12. ^ a b c Vigil, Donny (2018). "WORD-INITIAL H ASPIRATION AND THE PRESENCE OF THE POST-VELAR FRICATIVE [χ] IN NEW MEXICO SPANISH" (PDF). Estudios de Fonética Experimental.
  13. ^ Occurs between /i/ and another vowel, or after /e/ and before another vowel. /ʝ/ in general is very weak in Traditional New Mexican Spanish, pronounced as a semivocalic [j] at most.
  14. ^ Ross, L. Ronald (1980). "La Supresion de /y/ en el Español Chicano". Hispania (in Spanish). 63: 552–554. doi:10.2307/341016.
  15. ^ a b Bills, Garland D. (1997). "New Mexican Spanish: Demise of the Earliest European Variety in the United States". American Speech. 72: 168. doi:10.2307/455787. Retrieved 4 April 2021.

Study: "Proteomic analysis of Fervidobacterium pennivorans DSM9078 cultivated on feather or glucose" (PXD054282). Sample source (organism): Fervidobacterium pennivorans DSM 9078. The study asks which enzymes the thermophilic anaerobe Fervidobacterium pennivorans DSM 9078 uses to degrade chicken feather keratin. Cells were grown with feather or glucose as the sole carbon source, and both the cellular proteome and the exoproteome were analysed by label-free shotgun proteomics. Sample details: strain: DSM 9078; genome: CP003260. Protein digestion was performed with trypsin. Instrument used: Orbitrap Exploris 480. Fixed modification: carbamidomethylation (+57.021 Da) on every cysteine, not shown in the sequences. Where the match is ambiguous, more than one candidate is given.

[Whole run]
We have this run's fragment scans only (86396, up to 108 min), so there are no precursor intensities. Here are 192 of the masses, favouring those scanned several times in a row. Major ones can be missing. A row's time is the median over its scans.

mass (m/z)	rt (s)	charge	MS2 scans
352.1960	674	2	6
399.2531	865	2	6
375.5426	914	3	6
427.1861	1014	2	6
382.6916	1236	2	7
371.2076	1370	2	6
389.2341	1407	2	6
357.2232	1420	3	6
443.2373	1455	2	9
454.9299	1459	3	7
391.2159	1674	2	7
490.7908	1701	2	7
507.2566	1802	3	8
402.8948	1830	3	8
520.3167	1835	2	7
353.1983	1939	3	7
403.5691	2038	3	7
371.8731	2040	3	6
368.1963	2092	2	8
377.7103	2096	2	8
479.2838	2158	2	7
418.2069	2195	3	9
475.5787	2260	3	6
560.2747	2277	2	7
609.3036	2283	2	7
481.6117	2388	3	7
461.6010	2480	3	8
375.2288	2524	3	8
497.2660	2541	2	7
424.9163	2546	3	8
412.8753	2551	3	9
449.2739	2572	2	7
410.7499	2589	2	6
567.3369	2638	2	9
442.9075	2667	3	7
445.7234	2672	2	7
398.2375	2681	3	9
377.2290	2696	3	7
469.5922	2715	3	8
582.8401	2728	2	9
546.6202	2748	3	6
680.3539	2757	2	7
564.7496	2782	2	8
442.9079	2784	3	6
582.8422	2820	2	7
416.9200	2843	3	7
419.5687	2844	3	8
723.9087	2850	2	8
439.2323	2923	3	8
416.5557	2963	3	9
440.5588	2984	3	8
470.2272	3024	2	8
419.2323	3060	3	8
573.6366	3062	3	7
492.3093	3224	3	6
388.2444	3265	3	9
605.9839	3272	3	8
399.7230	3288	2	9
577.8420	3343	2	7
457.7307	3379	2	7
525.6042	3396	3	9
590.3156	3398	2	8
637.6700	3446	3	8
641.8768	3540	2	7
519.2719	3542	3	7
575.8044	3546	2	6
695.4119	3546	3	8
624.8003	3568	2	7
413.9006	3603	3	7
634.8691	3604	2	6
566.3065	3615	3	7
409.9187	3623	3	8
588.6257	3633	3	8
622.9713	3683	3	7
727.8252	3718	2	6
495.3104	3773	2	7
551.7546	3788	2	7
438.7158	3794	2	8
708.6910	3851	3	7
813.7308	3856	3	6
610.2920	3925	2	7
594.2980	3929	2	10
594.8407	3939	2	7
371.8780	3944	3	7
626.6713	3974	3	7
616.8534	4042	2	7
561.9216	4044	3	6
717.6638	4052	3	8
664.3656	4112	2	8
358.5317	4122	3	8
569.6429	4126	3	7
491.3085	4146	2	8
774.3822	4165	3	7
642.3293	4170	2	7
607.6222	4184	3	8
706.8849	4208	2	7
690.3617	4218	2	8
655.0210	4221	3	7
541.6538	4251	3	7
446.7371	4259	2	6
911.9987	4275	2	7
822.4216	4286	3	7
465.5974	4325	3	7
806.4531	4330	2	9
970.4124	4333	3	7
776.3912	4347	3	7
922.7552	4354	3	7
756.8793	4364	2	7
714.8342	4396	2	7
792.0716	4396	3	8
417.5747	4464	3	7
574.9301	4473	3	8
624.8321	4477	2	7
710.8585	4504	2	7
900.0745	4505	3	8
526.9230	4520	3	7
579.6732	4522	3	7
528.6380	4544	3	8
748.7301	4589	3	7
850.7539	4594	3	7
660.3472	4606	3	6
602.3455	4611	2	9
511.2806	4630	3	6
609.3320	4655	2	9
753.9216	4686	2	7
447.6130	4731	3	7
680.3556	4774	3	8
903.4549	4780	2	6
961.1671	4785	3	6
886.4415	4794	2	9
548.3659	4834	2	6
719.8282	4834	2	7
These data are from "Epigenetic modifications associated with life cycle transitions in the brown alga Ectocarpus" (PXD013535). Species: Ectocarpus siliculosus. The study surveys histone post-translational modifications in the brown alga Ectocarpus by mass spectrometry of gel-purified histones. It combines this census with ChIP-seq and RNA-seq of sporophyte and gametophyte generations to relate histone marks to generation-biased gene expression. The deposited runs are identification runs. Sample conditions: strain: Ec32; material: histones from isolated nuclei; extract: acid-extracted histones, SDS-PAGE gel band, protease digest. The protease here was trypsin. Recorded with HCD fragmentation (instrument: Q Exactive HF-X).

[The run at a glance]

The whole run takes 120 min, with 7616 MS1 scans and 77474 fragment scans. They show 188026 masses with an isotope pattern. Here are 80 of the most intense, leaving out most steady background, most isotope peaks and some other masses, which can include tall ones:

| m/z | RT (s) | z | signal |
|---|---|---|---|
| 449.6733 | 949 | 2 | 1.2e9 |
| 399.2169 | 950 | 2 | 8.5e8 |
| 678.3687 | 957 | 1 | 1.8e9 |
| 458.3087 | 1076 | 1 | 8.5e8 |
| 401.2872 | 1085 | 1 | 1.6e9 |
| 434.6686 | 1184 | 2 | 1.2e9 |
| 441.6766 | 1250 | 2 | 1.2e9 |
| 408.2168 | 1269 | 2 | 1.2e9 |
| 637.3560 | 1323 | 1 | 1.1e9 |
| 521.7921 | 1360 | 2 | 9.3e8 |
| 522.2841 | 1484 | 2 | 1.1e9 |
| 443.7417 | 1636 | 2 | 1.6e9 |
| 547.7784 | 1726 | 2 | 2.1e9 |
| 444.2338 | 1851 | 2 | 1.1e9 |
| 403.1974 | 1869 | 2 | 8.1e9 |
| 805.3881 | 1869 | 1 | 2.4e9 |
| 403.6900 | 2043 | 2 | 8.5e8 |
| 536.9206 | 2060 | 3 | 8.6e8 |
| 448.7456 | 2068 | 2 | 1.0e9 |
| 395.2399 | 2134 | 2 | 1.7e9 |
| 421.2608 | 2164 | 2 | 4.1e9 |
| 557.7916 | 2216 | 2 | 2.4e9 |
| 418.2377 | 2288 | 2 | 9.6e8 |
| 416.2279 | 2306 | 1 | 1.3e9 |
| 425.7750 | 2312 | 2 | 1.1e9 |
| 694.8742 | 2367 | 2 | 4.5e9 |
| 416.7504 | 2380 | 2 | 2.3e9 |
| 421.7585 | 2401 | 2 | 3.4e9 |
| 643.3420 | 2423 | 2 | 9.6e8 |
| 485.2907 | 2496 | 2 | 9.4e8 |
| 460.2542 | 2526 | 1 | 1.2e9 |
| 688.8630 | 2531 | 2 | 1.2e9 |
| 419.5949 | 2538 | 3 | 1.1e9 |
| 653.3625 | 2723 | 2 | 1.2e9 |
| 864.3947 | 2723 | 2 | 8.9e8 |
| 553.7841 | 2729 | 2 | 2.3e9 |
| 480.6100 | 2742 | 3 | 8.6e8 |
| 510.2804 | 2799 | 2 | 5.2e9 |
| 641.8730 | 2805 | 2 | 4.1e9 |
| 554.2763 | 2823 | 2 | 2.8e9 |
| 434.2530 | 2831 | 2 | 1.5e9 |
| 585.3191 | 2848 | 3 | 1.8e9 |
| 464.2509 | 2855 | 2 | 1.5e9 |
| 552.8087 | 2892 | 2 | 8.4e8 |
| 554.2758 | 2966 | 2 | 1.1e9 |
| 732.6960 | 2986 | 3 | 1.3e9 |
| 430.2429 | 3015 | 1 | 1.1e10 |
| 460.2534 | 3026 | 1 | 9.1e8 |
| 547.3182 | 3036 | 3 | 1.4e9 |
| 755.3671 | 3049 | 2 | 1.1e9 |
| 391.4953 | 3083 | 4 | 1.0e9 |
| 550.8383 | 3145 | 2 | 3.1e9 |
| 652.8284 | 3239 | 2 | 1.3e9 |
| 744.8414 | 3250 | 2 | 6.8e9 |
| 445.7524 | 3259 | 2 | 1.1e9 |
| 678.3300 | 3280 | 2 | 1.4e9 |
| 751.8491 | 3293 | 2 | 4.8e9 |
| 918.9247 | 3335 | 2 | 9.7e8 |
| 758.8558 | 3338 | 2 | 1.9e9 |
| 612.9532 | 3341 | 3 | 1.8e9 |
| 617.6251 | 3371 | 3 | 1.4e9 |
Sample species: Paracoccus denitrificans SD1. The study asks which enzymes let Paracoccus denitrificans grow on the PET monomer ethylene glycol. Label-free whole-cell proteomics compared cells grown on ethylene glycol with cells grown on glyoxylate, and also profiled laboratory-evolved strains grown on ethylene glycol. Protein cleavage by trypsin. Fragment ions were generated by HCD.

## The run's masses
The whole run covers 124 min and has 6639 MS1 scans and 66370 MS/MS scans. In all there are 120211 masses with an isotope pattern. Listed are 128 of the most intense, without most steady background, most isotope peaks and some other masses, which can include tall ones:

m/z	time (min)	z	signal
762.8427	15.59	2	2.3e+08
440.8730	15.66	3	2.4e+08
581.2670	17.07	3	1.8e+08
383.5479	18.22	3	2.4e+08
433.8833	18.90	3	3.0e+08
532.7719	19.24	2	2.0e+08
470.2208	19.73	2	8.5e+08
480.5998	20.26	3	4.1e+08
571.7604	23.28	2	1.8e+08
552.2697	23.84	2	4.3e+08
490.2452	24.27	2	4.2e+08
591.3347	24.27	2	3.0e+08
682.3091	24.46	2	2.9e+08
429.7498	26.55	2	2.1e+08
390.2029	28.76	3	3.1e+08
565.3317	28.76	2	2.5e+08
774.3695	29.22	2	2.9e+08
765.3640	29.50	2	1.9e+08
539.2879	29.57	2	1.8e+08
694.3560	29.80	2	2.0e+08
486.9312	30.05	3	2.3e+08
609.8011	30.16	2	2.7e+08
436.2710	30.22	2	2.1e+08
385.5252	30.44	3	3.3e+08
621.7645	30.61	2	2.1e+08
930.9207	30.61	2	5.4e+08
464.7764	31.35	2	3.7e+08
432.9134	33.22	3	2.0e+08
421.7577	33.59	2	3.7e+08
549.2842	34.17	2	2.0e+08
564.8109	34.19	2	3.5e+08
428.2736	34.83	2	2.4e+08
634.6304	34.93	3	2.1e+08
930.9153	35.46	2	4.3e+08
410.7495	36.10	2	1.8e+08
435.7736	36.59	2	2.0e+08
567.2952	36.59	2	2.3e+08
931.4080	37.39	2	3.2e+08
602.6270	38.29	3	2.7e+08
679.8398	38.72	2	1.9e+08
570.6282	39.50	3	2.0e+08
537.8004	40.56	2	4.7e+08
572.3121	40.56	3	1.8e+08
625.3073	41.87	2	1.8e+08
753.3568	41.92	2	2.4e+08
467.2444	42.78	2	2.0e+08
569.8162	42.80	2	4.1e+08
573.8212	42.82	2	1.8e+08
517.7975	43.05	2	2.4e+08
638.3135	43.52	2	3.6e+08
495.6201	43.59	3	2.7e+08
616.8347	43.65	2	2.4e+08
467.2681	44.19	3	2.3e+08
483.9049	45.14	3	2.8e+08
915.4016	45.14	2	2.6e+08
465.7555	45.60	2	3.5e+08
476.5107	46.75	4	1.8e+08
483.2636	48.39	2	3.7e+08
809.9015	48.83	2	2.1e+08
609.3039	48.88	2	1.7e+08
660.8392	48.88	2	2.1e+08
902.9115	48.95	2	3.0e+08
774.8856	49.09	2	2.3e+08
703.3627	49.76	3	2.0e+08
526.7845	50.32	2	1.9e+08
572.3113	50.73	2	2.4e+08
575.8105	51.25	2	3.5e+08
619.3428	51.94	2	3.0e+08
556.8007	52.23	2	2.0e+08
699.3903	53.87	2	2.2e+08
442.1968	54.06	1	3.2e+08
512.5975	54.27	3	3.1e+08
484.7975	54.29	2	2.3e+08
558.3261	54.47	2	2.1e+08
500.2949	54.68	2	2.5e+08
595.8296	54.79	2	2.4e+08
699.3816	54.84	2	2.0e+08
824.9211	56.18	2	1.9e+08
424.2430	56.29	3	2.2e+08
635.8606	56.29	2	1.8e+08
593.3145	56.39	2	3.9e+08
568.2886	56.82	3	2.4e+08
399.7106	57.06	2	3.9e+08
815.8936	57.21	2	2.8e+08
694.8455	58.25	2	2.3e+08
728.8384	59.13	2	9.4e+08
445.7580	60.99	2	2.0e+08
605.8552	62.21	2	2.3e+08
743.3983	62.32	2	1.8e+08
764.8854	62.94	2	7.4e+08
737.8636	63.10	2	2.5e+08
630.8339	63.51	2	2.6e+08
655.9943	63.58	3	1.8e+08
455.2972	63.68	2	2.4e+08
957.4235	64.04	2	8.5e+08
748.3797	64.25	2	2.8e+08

16. ^ This is also a feature of the Spanish spoken in the northern Mexican states of Chihuahua and Sonora, other northwestern states of Mexico, and western Andalusia.
  17. ^ This is a feature of many Spanish dialects, both in the Americas and in northern and southern Spain.
  18. ^ This is related to the change of Latin /f/- to Spanish /h/-, in which /f/ was pronounced as a labiodental [f], bilabial [ɸ], or glottal fricative [h], which was later deleted from pronunciation.
  19. ^ a b c Zepeda Torres, Miguel Ángel (2018). Debuccalization of /s/ and Historic /f/ Variation in Traditional New Mexican Spanish: an Optimality Theory Approach (Doctor of Philosophy in Hispanic Linguistics thesis). University of California, Davis.
  20. ^ Gubitosi, Patricia (2010). "El español de Nuevo México y su uso como lengua pública: 1850-1950" (PDF). Camino real: estudios de las hispanidades norteamericanas (in Spanish): 51.